Ex­tra­or­di­nary eight days for Ir­ish foot­ball

Irish Examiner - Sport - - SOCCER -

Ir­ish foot­ball never fails to de­liver a con­coc­tion of emo­tions, but still car­ries the abil­ity to cap­ti­vate a na­tion. From the five ma­jor tour­na­ments since 1988, the win over Ger­many two years ago, man­age­rial searches and even odd­i­ties such as the 2007 de­ba­cle sur­round­ing the mor­tal­ity, or oth­er­wise, of Stephen Ire­land’s grannies, foot­ball can stop the clock.

Ar­guably, the last eight days have de­liv­ered a blitz of news verg­ing on the drama at­tached to Roy Keane’s walk­out in Saipan 16 years ago. Iron­i­cally, Mick Mc­carthy is in­volved in both. Here we chart the chronol­ogy of an ex­tra­or­di­nary eight days in Ir­ish foot­ball. Sun­day, Novem­ber 18:

To the back­drop of echoes in the sports hall at the Aarhus Sta­dium that dou­bled as a press con­fer­ence room, a tetchy Martin O’neill talks of the team and him­self putting a for­get­table year be­hind them. Un­be­known to him, else­where in the Dan­ish city, John De­laney is as­sem­bling his board to rat­ify the de­ci­sion to sack him, ir­re­spec­tive of the re­sult against the Danes. O’neill cuts off a re­porter’s three at­tempts to ask cap­tain Séa­mus Cole­man a rou­tine ques­tion about how to im­prove on the drab per­for­mance of three days ear­lier against North­ern Ire­land. He also ap­peared less than en­thused by the rugby’s team heroic win over the All-blacks 24 hours ear­lier. “They’re an Allireland team, aren’t they?” he said.

Mon­day, Novem­ber 19: Match­day. Hours be­fore kick-off, chants cen­tring on the re­moval of FAI chief ex­ec­u­tive John De­laney boom from the Tír na nóg, an Ir­ish pub where the last of the hardy Ir­ish souls, travel- ling for a dead rub­ber, con­gre­gate.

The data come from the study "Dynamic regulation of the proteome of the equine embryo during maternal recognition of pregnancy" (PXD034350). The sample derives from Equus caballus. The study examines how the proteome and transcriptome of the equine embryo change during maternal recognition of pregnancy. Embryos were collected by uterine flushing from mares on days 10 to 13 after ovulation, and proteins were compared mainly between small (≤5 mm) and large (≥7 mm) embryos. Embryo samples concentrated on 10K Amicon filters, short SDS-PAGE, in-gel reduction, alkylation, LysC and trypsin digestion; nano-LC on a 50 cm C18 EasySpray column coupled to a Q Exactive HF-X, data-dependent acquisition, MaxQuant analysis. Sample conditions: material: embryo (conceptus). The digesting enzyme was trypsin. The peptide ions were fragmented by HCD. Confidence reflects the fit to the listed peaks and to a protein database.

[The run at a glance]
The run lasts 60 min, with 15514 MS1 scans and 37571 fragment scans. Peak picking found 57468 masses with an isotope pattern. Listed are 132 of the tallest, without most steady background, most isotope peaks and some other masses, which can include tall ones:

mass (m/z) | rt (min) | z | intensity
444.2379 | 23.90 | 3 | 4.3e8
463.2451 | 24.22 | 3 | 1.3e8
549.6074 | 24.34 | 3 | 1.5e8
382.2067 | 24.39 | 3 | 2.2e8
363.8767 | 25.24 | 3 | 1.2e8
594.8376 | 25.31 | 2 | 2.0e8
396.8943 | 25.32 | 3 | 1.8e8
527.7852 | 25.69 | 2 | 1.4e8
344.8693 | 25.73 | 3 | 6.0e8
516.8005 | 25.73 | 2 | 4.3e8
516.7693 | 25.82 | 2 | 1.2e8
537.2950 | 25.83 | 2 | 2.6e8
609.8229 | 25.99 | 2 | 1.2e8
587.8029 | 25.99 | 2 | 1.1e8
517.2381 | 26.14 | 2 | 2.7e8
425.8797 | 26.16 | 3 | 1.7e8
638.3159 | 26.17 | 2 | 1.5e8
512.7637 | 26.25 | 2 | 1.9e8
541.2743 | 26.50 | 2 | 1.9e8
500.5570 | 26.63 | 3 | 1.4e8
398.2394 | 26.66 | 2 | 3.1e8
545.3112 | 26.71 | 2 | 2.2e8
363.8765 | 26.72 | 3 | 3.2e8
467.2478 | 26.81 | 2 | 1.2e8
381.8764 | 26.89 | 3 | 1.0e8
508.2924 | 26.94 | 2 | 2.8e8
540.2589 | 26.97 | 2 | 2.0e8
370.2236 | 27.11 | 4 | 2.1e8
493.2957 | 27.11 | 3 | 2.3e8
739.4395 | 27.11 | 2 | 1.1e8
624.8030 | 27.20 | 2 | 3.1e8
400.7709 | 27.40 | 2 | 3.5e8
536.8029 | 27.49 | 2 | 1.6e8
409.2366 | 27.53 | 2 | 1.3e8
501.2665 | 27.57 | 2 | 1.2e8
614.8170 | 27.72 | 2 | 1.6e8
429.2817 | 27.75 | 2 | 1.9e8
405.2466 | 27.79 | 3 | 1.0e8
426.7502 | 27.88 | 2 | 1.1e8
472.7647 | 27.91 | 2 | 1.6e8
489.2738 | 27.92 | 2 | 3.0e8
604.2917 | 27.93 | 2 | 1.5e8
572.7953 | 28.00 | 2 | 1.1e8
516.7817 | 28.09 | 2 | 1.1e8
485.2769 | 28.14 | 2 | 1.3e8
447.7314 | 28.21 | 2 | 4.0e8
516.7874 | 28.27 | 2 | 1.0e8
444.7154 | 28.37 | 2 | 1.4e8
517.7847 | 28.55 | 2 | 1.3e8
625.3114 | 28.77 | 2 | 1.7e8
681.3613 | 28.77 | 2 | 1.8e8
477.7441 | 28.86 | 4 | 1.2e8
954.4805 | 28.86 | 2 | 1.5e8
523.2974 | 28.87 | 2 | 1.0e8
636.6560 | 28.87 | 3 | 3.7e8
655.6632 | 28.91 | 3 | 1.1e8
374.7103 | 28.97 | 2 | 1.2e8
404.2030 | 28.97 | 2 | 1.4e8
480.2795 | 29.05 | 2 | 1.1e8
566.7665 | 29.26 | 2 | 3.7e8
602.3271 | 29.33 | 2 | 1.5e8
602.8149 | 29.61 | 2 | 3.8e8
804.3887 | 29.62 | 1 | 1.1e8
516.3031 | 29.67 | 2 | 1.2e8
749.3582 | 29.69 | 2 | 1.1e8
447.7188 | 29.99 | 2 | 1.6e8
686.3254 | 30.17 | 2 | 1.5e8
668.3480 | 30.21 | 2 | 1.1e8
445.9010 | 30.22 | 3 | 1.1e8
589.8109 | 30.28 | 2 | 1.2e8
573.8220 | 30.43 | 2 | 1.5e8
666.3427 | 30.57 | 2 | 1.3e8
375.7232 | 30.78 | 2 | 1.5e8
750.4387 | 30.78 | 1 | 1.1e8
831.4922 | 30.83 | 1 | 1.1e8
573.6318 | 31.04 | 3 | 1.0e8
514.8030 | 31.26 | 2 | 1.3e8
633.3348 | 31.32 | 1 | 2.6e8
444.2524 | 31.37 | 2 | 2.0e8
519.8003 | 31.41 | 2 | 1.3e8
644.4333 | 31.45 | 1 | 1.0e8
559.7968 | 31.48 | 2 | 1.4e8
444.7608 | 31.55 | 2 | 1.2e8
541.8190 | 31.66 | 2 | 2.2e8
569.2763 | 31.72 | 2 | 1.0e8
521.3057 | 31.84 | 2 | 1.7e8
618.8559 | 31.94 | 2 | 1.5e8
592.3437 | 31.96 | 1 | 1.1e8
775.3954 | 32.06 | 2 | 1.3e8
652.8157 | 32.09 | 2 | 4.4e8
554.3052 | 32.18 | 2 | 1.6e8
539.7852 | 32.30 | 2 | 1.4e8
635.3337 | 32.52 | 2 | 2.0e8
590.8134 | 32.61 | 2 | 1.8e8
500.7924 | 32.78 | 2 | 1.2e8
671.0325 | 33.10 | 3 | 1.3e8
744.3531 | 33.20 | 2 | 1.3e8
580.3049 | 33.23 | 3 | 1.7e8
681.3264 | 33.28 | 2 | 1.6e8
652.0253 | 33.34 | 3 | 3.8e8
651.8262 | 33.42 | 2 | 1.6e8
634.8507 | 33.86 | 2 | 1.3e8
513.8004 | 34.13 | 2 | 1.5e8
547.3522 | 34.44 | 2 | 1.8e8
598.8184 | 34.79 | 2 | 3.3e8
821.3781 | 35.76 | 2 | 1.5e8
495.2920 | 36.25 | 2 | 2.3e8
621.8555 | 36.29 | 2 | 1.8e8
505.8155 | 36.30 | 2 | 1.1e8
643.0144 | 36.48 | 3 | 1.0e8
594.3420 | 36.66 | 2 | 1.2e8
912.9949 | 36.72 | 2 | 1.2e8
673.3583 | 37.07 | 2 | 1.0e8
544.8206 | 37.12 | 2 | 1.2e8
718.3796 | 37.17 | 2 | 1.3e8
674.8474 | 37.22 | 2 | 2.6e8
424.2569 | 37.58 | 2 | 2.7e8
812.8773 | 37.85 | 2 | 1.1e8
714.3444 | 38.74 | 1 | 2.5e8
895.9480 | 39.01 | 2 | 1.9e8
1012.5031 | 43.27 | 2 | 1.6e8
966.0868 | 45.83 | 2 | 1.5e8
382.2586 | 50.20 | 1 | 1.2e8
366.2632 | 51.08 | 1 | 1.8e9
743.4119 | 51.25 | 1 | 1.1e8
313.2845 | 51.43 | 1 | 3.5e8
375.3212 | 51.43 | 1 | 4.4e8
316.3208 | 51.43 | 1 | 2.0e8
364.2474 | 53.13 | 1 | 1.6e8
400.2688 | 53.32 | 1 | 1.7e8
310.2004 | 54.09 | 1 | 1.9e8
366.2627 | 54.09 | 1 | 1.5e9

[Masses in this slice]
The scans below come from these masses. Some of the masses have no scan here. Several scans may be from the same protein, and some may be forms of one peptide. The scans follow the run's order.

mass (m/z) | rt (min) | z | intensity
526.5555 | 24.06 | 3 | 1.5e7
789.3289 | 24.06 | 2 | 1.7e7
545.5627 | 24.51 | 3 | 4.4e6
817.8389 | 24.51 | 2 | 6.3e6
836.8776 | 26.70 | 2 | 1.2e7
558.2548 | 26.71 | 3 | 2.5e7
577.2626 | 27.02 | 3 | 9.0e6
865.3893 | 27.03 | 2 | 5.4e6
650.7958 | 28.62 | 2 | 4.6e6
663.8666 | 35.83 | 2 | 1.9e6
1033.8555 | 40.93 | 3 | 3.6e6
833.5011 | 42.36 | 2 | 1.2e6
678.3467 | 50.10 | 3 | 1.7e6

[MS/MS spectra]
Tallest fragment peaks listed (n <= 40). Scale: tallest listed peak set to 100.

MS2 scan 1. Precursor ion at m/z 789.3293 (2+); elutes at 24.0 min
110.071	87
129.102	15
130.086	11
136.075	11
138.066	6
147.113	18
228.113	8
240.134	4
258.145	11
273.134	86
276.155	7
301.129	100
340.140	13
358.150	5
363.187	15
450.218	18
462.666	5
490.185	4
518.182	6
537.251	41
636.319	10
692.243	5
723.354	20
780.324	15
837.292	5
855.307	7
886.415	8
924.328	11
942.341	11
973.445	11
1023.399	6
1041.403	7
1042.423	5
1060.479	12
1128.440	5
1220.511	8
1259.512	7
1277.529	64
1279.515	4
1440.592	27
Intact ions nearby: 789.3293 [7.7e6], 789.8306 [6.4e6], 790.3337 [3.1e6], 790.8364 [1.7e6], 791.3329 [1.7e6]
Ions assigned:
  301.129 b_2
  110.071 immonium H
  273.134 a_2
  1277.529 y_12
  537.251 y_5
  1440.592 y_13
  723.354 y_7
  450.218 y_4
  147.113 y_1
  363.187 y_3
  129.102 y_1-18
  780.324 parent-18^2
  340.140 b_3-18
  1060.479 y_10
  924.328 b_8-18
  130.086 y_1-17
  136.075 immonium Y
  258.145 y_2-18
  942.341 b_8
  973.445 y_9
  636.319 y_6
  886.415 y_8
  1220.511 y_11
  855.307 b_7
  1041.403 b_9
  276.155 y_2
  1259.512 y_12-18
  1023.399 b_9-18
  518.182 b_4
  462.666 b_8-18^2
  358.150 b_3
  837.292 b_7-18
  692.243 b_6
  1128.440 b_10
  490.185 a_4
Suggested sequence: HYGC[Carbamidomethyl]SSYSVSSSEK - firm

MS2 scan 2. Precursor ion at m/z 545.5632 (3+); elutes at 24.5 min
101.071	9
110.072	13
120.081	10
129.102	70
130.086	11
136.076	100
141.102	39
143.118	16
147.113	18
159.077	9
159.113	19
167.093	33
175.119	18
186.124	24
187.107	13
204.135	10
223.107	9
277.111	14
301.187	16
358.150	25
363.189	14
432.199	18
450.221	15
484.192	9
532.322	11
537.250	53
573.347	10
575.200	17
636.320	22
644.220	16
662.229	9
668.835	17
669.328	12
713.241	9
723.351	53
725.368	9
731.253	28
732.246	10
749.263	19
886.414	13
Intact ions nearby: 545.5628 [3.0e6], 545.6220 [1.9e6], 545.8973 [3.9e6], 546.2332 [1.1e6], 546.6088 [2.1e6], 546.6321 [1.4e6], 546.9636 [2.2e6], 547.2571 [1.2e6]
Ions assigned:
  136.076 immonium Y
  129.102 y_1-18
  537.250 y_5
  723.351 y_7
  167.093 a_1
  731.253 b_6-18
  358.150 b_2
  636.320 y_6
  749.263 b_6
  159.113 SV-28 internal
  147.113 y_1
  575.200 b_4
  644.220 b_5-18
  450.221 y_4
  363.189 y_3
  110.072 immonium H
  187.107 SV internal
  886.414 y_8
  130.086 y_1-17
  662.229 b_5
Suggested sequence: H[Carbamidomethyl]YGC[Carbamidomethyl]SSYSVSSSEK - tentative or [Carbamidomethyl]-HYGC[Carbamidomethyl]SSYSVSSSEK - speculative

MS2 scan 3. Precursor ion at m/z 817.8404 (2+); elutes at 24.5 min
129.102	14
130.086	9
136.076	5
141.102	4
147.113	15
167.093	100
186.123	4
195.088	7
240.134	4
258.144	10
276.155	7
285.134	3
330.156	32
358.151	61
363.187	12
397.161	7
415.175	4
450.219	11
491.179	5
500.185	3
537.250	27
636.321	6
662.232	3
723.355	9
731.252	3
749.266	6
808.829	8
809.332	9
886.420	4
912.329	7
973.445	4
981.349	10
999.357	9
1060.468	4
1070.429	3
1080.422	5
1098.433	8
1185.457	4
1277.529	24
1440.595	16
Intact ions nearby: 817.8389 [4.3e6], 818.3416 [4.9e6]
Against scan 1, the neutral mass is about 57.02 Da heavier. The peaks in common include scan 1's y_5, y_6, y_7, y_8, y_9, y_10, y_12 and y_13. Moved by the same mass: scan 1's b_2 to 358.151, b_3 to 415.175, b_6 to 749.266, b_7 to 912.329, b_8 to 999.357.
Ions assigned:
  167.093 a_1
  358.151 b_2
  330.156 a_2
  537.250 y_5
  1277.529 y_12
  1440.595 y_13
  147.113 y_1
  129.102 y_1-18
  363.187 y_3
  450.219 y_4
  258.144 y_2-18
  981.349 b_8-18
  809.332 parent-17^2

How­ever, it will be the dress­ing room, not the board­room, where there will be a new face. Ire­land toil to a 0-0 draw, the post spar­ing them an­other de­feat. No shots ef­forts on goal are recorded over the 90 min­utes by Ire­land.

Tues­day, Novem­ber 20: De­spite in­di­cat­ing dur­ing his post-match press brief­ing with news­pa­per jour­nal­ists that a chat would en­sue with De­laney, O’neill kept to the “busi­ness as usual”. By 11pm that night, he was on the look­out for new busi­ness, as De­laney and FAI Sec­re­tary Michael Cody told him the game was up. What had started five years ear­lier in the plush sur­rounds of the Grosvenor Ho­tel was ended in the same city of Lon­don. A com­pen­sa­tion pack­age for all the staff, re­plete with con­fi­den­tial­ity clauses, is thrashed out.

Wed­nes­day, Novem­ber, 21: Just past 10.30am, an FAI press re­lease con­firms the axe has fallen, declar­ing it on the ba­sis of mu­tual con­sent. O’neill’s his­tor­i­cal feats are lauded in the bul­letin; the rea­sons for his exit are ex­cluded.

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